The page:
When he laid out old-fashioned lingerie on a kitchen chair, I began to grasp what type of girl he wanted me to be. My agent hadn’t mentioned that the shoot would be lingerie, but I wasn’t concerned; I’d done countless lingerie shoots before.

After having dinner with the make-up artist hired for the shoot, Leder began shooting several Polaroids of Ratajkowski in lingerie, but not satisfied with the result, and after a few more glasses of wine, they moved on to nude photos.

I’d been shot nude a handful of times before, always by men. I’d been told by plenty of photographers and agents that my body was one of the things that made me stand out among my peers. My body felt like a superpower. I was confident naked — unafraid and proud. 

A few months later, a small selection of photos shot that evening was published in that magazine. It was only a few years later that Emrata, reached over the phone by various journalists, learned that Leder was about to publish a photographic book entitled simply Emily Ratajkowski which contained the unpublished images of that evening, the most vulgar and explicit. The legal actions taken by Emrata and her lawyers were useless, despite having proved that the contract signed by the model and her agent stated explicitly that the images had as their intended use only the magazine in question, and nothing else. Not only was the exhibition dedicated to the images contained in the book stormed on the day it opened in New York, but Leder used the other photographs from that evening to put two more books together.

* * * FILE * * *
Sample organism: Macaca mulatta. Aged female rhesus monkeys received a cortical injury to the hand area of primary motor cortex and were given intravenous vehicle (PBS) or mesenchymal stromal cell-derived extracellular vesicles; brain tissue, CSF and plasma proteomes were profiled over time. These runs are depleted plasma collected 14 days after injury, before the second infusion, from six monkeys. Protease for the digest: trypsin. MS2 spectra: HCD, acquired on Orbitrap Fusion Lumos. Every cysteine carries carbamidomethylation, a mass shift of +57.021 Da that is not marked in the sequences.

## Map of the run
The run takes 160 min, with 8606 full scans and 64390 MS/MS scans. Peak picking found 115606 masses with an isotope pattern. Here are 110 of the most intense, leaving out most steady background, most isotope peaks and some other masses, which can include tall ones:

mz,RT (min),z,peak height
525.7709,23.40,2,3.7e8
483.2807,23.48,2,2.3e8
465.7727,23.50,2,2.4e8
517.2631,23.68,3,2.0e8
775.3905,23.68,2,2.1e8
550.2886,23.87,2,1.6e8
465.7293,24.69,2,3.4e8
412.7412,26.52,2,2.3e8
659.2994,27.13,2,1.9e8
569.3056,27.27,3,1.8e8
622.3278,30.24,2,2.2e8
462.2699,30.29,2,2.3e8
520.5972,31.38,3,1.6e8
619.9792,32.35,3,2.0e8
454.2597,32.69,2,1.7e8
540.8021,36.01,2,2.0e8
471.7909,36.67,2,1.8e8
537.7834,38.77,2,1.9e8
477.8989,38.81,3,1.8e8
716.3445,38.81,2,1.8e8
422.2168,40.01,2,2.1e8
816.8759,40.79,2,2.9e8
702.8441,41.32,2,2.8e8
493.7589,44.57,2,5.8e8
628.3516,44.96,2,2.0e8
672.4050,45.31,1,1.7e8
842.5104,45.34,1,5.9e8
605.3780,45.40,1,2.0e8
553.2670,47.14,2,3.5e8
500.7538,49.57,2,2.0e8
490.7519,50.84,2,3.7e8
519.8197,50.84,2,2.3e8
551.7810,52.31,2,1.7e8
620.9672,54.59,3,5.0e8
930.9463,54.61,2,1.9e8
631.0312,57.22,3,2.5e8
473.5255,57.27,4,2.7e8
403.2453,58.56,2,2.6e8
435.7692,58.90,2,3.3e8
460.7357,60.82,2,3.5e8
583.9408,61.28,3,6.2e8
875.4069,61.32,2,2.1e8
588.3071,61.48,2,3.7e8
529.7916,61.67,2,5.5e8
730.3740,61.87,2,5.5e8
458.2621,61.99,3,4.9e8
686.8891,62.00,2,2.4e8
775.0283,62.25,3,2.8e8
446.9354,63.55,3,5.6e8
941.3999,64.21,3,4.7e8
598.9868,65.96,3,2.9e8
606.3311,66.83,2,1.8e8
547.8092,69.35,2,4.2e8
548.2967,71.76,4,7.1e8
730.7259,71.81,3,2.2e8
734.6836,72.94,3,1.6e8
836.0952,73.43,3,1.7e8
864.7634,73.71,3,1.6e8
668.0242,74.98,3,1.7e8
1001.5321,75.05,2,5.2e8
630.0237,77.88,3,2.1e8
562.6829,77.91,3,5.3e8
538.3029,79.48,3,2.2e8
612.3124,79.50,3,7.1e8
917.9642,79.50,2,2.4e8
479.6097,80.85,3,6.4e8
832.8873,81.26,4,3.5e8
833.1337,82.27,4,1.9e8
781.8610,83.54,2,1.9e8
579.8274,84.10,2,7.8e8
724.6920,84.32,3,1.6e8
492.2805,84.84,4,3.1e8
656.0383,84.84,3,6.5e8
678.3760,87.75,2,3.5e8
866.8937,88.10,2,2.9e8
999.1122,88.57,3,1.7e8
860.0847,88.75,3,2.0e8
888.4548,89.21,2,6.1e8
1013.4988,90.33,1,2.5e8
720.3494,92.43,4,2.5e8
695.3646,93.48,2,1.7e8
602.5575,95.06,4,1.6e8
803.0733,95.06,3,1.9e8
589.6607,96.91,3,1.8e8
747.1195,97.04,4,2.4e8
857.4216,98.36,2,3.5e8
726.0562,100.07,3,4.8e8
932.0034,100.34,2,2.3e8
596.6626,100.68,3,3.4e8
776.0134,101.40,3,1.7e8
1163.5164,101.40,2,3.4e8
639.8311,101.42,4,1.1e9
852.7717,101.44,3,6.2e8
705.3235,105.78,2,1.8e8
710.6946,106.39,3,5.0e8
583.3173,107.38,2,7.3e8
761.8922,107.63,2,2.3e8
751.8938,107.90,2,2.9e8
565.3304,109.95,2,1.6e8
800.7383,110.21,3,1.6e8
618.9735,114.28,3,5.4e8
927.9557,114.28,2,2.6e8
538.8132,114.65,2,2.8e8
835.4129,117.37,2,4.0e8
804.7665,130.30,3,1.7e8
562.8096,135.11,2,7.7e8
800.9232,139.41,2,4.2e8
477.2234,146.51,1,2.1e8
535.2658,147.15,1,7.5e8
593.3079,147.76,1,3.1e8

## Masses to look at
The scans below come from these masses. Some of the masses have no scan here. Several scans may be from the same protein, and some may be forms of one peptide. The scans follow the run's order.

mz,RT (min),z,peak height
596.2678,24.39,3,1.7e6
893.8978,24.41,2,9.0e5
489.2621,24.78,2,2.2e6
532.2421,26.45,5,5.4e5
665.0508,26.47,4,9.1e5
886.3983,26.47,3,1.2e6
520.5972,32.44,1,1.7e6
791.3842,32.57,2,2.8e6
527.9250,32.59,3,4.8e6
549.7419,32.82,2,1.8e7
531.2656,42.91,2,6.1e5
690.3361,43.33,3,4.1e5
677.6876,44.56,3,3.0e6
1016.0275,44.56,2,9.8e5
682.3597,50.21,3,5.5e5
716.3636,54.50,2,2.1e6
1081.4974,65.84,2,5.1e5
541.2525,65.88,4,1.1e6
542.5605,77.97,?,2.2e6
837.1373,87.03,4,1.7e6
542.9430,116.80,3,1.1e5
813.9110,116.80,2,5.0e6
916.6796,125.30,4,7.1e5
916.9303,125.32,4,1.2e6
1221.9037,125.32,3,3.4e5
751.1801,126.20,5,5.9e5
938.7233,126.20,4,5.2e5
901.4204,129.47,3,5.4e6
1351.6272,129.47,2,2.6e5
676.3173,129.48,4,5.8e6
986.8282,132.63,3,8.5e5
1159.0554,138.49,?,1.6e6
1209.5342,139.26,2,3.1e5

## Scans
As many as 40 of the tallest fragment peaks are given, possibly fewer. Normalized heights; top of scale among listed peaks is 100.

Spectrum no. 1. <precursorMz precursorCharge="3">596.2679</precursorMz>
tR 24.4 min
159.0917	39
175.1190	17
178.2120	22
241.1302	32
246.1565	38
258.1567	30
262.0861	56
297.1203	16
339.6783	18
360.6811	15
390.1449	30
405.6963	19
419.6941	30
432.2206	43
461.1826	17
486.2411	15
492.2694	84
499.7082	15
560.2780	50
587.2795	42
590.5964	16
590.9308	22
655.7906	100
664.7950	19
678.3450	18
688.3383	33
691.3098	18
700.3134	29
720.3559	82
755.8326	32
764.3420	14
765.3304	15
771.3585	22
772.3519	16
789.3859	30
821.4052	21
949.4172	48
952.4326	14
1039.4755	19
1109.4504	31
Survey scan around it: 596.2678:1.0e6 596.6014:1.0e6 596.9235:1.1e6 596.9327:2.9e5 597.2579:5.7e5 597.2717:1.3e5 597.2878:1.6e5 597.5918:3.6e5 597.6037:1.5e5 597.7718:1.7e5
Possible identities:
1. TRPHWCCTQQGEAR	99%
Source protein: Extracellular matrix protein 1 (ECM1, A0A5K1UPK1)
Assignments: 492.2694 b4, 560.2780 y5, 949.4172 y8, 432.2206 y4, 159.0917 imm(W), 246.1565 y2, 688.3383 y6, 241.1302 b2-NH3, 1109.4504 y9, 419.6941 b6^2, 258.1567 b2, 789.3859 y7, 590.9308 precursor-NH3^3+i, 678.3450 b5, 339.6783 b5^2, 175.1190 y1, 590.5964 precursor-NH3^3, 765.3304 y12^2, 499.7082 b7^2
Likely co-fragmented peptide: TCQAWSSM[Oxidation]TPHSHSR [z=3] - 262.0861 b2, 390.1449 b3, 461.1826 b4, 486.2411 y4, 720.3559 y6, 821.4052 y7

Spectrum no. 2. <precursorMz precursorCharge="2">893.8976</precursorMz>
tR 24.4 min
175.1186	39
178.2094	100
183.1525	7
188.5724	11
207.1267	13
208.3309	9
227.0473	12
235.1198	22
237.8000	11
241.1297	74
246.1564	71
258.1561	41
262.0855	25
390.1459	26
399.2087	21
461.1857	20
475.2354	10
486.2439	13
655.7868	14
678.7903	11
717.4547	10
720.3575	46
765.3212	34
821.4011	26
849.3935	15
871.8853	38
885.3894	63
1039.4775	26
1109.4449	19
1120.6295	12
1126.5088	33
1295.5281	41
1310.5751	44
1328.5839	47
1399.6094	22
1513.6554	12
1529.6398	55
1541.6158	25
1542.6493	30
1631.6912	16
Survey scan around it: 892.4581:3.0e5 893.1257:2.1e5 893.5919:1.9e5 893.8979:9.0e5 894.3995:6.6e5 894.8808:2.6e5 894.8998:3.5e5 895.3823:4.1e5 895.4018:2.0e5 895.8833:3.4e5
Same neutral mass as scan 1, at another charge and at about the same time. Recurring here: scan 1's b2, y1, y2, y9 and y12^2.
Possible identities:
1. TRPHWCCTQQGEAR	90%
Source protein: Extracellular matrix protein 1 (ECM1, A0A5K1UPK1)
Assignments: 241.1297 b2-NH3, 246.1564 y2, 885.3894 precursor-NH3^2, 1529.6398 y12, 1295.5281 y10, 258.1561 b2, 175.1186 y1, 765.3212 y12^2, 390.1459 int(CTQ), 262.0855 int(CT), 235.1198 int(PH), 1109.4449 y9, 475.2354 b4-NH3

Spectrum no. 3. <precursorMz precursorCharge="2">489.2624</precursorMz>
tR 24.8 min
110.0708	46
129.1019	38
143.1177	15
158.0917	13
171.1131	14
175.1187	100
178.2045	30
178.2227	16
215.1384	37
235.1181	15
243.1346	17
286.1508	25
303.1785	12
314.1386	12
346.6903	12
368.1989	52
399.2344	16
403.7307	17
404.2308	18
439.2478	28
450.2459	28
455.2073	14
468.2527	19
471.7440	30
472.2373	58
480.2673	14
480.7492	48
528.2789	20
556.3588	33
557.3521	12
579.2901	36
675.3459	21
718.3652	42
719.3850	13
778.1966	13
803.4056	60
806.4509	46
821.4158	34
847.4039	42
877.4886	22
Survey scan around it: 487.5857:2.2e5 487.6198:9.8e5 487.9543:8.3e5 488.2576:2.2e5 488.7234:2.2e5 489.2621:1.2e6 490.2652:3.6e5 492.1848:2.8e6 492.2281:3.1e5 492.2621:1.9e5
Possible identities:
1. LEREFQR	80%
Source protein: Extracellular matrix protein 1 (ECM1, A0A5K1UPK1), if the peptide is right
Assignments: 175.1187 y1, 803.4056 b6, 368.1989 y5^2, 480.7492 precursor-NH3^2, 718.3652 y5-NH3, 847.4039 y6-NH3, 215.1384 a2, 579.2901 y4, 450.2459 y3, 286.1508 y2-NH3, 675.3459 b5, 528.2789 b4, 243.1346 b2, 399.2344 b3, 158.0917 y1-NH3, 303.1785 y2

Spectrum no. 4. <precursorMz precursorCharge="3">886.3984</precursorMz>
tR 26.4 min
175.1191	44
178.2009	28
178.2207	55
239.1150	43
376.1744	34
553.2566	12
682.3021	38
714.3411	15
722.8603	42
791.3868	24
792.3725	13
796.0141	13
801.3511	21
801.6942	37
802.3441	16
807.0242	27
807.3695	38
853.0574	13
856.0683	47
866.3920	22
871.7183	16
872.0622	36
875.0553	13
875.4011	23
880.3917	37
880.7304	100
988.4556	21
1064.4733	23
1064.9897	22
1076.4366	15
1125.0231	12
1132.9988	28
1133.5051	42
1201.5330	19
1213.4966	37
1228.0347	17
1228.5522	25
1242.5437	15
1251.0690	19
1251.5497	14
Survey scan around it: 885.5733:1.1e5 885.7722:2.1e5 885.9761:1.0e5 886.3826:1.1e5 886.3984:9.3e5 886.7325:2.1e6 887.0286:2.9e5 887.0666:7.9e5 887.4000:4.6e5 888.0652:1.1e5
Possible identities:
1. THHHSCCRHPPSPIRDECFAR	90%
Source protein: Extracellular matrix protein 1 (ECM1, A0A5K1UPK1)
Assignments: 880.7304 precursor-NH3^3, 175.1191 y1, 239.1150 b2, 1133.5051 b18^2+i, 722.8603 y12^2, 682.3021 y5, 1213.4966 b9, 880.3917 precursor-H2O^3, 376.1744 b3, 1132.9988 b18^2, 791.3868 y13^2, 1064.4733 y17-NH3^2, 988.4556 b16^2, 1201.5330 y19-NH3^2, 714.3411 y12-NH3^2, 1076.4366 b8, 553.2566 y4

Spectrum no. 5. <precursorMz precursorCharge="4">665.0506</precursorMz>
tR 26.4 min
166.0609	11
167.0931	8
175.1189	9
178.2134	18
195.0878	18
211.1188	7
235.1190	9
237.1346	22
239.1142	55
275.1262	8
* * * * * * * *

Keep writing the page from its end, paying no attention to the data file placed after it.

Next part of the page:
Over the last few years, Ratajkowski has reached a new prominent position in the American cultural debate, championing women's rights during the Women's March, openly attacking Harvey Weinstein, becoming an open supporter of Bernie Sanders in the Democratic primary. This essay adds a new chapter in her curriculum, perhaps the most profound, the one in which she shows herself most vulnerable. There is not only the recount of alleged harassment by Leder, but above all, there is a deeper reflection on her identity as a woman, used to show her body, at ease in her nakedness and being photographed, but that is not protected in any way in the use that is made of those photos, especially without her consent. 

In the comments below the New York Mag post, as well as those below @emrata's post, there are many who argue that essentially Emily is making too much ado about nothing when she is the first to post pictures in lingerie or naked on her own IG profile. But this is precisely where the crux of the matter lies: it is Ratajkowki herself who decides what to publish, what to show, when and to whom, at least as far as her platforms are concerned. Leaking her intimate photos, publishing without her consent several books that portray her naked, creating a work of art starting from an image of her, are all violations of her privacy, continuous appropriation of her body, which, although now famous and desired, it remains hers and her alone.